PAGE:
Digital Technology in Oil & Gas

The Permian Basin region of West Texas

The Permian Basin region of West Texas

Project Astra: developing next-gen monitoring

A first-of-its-kind network of sensors for monitoring emissions across an oil and gas production region may soon revolutionise the way methane leaks are found, say researchers at The University of Texas at Austin


The United States has become the world’s largest producer of natural gas and a major exporter. However, methane, the main constituent of natural gas, has a role as a greenhouse gas in climate warming.

A new partnership led by researchers at The University of Texas at Austin and bringing together Environmental Defense Fund, ExxonMobil, Gas Technology Institute (GTI) and Pioneer Natural Resources Company, aims to demonstrate a novel approach to measuring methane emissions from oil and gas production sites, using advanced technologies to help minimise releases into the atmosphere.

The collaboration, named Project Astra, will establish a sensor network that will leverage advances in methane-sensing technologies, data sharing and data analytics to provide near-continuous monitoring.

A potential application of the sensor network is to allow producers and regulators to find and fix significant methane releases at or below the cost of current monitoring technologies, many of which measure emissions only on an annual or semi-annual basis.

"Project Astra is an ambitious and innovative collaboration to develop comprehensive, continuous monitoring of methane emissions, a potential new capability that can be achieved with industry-wide participation," says Staale Gjervik, Senior Vice-President of Unconventional at ExxonMobil.

The first phase of network development, which will test a wide range of methane sensing technologies and assess their ability to operate autonomously, will be conducted in the Permian Basin region of West Texas. The full network will be designed in virtual reality, using a simulation of oil and gas production in greater West Texas.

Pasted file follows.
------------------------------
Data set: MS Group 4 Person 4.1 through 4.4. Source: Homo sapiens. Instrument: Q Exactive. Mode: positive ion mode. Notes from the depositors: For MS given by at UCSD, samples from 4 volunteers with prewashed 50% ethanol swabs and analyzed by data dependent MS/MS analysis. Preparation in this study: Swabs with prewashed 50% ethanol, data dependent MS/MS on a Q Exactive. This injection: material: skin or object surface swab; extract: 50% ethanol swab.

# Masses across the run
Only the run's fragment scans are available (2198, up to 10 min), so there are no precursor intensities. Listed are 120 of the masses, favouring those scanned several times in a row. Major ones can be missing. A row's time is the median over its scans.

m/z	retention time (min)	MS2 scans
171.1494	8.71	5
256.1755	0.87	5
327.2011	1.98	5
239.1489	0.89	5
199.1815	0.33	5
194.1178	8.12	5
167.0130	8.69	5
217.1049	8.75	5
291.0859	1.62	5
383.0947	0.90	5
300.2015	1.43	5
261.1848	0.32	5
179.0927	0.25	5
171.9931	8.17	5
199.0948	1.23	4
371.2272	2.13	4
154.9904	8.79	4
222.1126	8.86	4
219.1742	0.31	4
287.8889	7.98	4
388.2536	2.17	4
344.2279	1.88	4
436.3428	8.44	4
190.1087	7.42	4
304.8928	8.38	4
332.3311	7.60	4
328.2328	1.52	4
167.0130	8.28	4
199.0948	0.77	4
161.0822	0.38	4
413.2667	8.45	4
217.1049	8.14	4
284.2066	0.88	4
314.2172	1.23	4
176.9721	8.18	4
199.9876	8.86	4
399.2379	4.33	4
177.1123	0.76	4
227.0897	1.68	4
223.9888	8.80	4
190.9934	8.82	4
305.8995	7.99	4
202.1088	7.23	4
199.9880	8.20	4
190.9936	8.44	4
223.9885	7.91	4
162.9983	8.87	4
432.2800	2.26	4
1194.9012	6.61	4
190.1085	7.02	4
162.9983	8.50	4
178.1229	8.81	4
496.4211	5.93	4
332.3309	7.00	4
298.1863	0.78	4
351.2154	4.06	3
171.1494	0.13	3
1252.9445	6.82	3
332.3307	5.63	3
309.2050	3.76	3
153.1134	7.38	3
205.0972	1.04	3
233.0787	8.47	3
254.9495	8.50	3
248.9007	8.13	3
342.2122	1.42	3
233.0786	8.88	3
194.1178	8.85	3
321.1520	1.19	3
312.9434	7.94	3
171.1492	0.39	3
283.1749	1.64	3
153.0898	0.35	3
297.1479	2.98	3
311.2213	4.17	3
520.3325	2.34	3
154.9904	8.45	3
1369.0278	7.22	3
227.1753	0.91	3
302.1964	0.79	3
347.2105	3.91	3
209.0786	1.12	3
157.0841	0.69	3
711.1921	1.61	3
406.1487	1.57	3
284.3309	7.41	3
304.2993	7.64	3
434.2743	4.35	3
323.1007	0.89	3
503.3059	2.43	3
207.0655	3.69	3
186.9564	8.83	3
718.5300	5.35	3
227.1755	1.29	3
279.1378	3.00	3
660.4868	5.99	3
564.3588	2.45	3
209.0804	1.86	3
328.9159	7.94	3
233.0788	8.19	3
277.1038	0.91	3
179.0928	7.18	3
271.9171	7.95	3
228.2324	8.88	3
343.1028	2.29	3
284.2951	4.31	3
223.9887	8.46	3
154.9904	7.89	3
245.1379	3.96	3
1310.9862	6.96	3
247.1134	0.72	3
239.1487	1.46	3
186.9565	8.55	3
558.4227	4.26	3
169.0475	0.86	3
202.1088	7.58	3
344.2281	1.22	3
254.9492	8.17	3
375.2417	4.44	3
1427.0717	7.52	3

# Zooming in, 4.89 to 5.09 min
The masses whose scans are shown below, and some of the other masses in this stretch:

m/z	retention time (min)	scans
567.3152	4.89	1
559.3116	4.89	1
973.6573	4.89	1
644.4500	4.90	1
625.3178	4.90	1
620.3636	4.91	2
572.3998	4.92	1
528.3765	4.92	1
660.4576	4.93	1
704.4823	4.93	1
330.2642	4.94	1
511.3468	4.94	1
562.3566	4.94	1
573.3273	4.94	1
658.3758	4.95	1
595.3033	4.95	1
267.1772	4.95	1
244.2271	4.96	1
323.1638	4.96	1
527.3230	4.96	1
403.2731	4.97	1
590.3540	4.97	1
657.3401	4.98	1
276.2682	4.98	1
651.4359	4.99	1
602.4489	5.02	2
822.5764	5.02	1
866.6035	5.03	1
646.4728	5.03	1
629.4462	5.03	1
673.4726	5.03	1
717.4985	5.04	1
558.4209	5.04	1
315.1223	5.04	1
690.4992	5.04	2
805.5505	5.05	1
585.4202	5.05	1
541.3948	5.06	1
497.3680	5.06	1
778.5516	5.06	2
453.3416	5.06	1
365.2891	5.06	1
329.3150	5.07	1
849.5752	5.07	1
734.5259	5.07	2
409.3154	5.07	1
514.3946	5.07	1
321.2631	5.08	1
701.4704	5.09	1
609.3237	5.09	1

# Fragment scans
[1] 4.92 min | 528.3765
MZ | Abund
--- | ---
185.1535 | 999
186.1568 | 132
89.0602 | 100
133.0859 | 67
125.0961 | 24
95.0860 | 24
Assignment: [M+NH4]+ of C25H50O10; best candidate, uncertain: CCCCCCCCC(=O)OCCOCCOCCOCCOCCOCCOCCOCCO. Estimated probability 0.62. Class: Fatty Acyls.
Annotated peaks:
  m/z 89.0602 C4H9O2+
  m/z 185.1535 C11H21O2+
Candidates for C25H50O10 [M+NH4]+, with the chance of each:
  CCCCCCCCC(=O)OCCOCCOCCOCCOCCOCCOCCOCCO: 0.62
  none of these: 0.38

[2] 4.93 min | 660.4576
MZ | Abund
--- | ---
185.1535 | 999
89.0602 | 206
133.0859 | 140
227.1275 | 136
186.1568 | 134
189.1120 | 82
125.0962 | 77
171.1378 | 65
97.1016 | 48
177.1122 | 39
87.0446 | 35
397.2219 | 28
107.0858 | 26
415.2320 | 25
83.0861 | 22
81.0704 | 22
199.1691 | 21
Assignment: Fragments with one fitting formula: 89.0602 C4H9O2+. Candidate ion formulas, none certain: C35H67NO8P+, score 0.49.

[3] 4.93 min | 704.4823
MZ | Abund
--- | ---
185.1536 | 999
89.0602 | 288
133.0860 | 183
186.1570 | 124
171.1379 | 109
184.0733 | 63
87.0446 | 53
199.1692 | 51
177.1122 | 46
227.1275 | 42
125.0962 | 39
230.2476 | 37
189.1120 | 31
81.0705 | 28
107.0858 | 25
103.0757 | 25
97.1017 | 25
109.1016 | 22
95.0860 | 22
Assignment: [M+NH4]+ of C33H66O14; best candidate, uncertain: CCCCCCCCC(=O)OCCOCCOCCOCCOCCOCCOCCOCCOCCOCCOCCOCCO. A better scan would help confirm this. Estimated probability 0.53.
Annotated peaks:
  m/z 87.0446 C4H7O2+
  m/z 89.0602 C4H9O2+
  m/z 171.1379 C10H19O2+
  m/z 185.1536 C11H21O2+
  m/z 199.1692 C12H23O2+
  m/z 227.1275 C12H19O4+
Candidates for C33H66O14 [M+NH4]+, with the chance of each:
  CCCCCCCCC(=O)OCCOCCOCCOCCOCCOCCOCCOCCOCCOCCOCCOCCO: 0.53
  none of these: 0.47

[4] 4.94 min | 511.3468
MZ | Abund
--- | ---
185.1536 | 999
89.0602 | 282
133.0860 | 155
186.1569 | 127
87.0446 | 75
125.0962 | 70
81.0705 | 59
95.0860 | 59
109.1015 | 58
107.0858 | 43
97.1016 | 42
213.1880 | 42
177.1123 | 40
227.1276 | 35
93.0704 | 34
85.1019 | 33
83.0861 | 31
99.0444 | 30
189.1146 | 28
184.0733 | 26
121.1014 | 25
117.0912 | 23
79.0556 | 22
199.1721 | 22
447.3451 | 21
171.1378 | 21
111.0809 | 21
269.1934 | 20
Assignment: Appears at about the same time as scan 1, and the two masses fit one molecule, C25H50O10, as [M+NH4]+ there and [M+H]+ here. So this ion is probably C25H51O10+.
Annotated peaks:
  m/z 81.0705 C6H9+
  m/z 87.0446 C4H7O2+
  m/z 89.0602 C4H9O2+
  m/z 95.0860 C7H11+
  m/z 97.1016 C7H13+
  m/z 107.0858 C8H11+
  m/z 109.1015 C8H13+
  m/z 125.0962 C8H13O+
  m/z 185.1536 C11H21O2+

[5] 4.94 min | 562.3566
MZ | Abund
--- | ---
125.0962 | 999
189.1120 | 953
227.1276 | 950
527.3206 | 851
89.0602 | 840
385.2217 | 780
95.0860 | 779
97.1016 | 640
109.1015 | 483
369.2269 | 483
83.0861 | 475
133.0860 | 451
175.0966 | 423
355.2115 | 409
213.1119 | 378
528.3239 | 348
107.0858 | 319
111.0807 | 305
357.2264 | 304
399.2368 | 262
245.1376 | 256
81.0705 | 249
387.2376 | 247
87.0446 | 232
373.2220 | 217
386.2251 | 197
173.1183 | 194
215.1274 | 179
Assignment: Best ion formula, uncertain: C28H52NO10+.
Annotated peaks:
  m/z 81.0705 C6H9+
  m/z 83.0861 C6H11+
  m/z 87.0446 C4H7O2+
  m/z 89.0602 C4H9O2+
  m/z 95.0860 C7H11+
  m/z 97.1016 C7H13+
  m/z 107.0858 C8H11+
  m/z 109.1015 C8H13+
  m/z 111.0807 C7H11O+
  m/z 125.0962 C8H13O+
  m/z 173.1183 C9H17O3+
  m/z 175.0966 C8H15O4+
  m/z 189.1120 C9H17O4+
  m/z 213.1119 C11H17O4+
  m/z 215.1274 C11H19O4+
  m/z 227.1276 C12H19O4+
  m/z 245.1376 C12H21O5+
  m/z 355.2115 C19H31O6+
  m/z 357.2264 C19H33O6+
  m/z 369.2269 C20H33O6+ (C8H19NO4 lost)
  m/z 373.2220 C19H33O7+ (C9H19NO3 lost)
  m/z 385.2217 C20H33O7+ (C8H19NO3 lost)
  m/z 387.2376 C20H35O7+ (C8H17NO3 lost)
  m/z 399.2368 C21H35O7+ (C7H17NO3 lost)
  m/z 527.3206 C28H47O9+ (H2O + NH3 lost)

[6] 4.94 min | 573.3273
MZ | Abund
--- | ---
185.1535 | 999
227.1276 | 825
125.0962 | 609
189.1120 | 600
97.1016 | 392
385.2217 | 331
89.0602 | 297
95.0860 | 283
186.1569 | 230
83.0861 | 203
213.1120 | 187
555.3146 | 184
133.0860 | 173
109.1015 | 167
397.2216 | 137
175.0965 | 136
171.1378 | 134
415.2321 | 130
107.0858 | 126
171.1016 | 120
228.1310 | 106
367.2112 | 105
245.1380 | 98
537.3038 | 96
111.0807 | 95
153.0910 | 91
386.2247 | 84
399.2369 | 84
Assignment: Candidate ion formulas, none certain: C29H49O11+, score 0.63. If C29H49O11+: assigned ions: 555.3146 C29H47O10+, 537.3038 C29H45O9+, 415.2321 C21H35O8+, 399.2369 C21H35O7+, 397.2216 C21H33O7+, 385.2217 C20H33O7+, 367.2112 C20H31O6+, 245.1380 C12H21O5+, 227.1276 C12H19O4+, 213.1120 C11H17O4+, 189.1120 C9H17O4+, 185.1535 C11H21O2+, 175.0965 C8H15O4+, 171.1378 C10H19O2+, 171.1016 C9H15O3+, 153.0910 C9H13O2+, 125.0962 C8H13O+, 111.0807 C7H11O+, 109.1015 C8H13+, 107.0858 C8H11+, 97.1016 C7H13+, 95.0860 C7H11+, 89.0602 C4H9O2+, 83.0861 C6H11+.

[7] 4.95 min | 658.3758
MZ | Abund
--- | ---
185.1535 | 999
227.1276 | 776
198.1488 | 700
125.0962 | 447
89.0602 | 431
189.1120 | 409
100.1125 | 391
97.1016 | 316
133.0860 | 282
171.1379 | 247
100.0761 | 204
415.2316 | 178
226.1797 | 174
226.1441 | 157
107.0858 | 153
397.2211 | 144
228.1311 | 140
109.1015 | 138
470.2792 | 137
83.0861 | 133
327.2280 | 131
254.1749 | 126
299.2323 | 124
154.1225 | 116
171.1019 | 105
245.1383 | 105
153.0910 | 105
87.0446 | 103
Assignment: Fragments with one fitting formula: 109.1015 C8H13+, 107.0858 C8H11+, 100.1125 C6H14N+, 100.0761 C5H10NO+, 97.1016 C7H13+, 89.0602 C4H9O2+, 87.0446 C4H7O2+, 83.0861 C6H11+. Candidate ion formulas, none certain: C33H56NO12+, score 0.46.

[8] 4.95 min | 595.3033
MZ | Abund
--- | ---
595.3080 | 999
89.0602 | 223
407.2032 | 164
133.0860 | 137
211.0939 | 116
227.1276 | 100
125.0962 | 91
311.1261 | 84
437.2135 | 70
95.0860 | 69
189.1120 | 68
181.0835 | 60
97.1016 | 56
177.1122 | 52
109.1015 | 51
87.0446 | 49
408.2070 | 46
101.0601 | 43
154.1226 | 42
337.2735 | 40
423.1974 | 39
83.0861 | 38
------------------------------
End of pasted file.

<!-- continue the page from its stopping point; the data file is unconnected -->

The simulation, created at UT Austin, will model minute by minute the concentrations of methane and other components of natural gas that would be expected in the atmosphere under normal operations and when unintended emissions are present.

This simulated atmosphere, to be completed by the end of 2020, will be used to identify the types and locations of methane sensors that would be most effective in collecting data. It will also be used to evaluate methods for analyzing the sensor data to locate unintended emissions.

"This project has incredible potential and will open new pathways for companies to find and reduce methane emissions from the more than 1 million existing oil and gas wells in the United States," says David Allen, Lead Investigator on the project, Professor of Chemical Engineering at UT Austin and Director of the Cockrell School of Engineering’s Center for Energy and Environmental Resources.

"Cost-effective, high-frequency monitoring for these assets will require innovative and disruptive techniques. The goal of Project Astra is to design, develop and deploy a prototype, next-generation monitoring network."

The project team will release the simulated data set as the basis for a Digital Methane Challenge — an initiative funded by UT Austin’s Energy Institute with the goal of catalysing innovation in network designs. The findings and analyses of the project, which will be published in peer-reviewed journals and made publicly available, could help guide how companies, states and the federal government measure, monitor and manage methane emissions in the future.

"Reducing methane emissions is a serious issue, requiring much faster and more aggressive industry action. Continuous detection could be a game changer for the entire industry to eradicate methane emissions – and for policymakers to have the data needed to verify those reductions," says Matt Watson, Energy Vice-President at Environmental Defense Fund.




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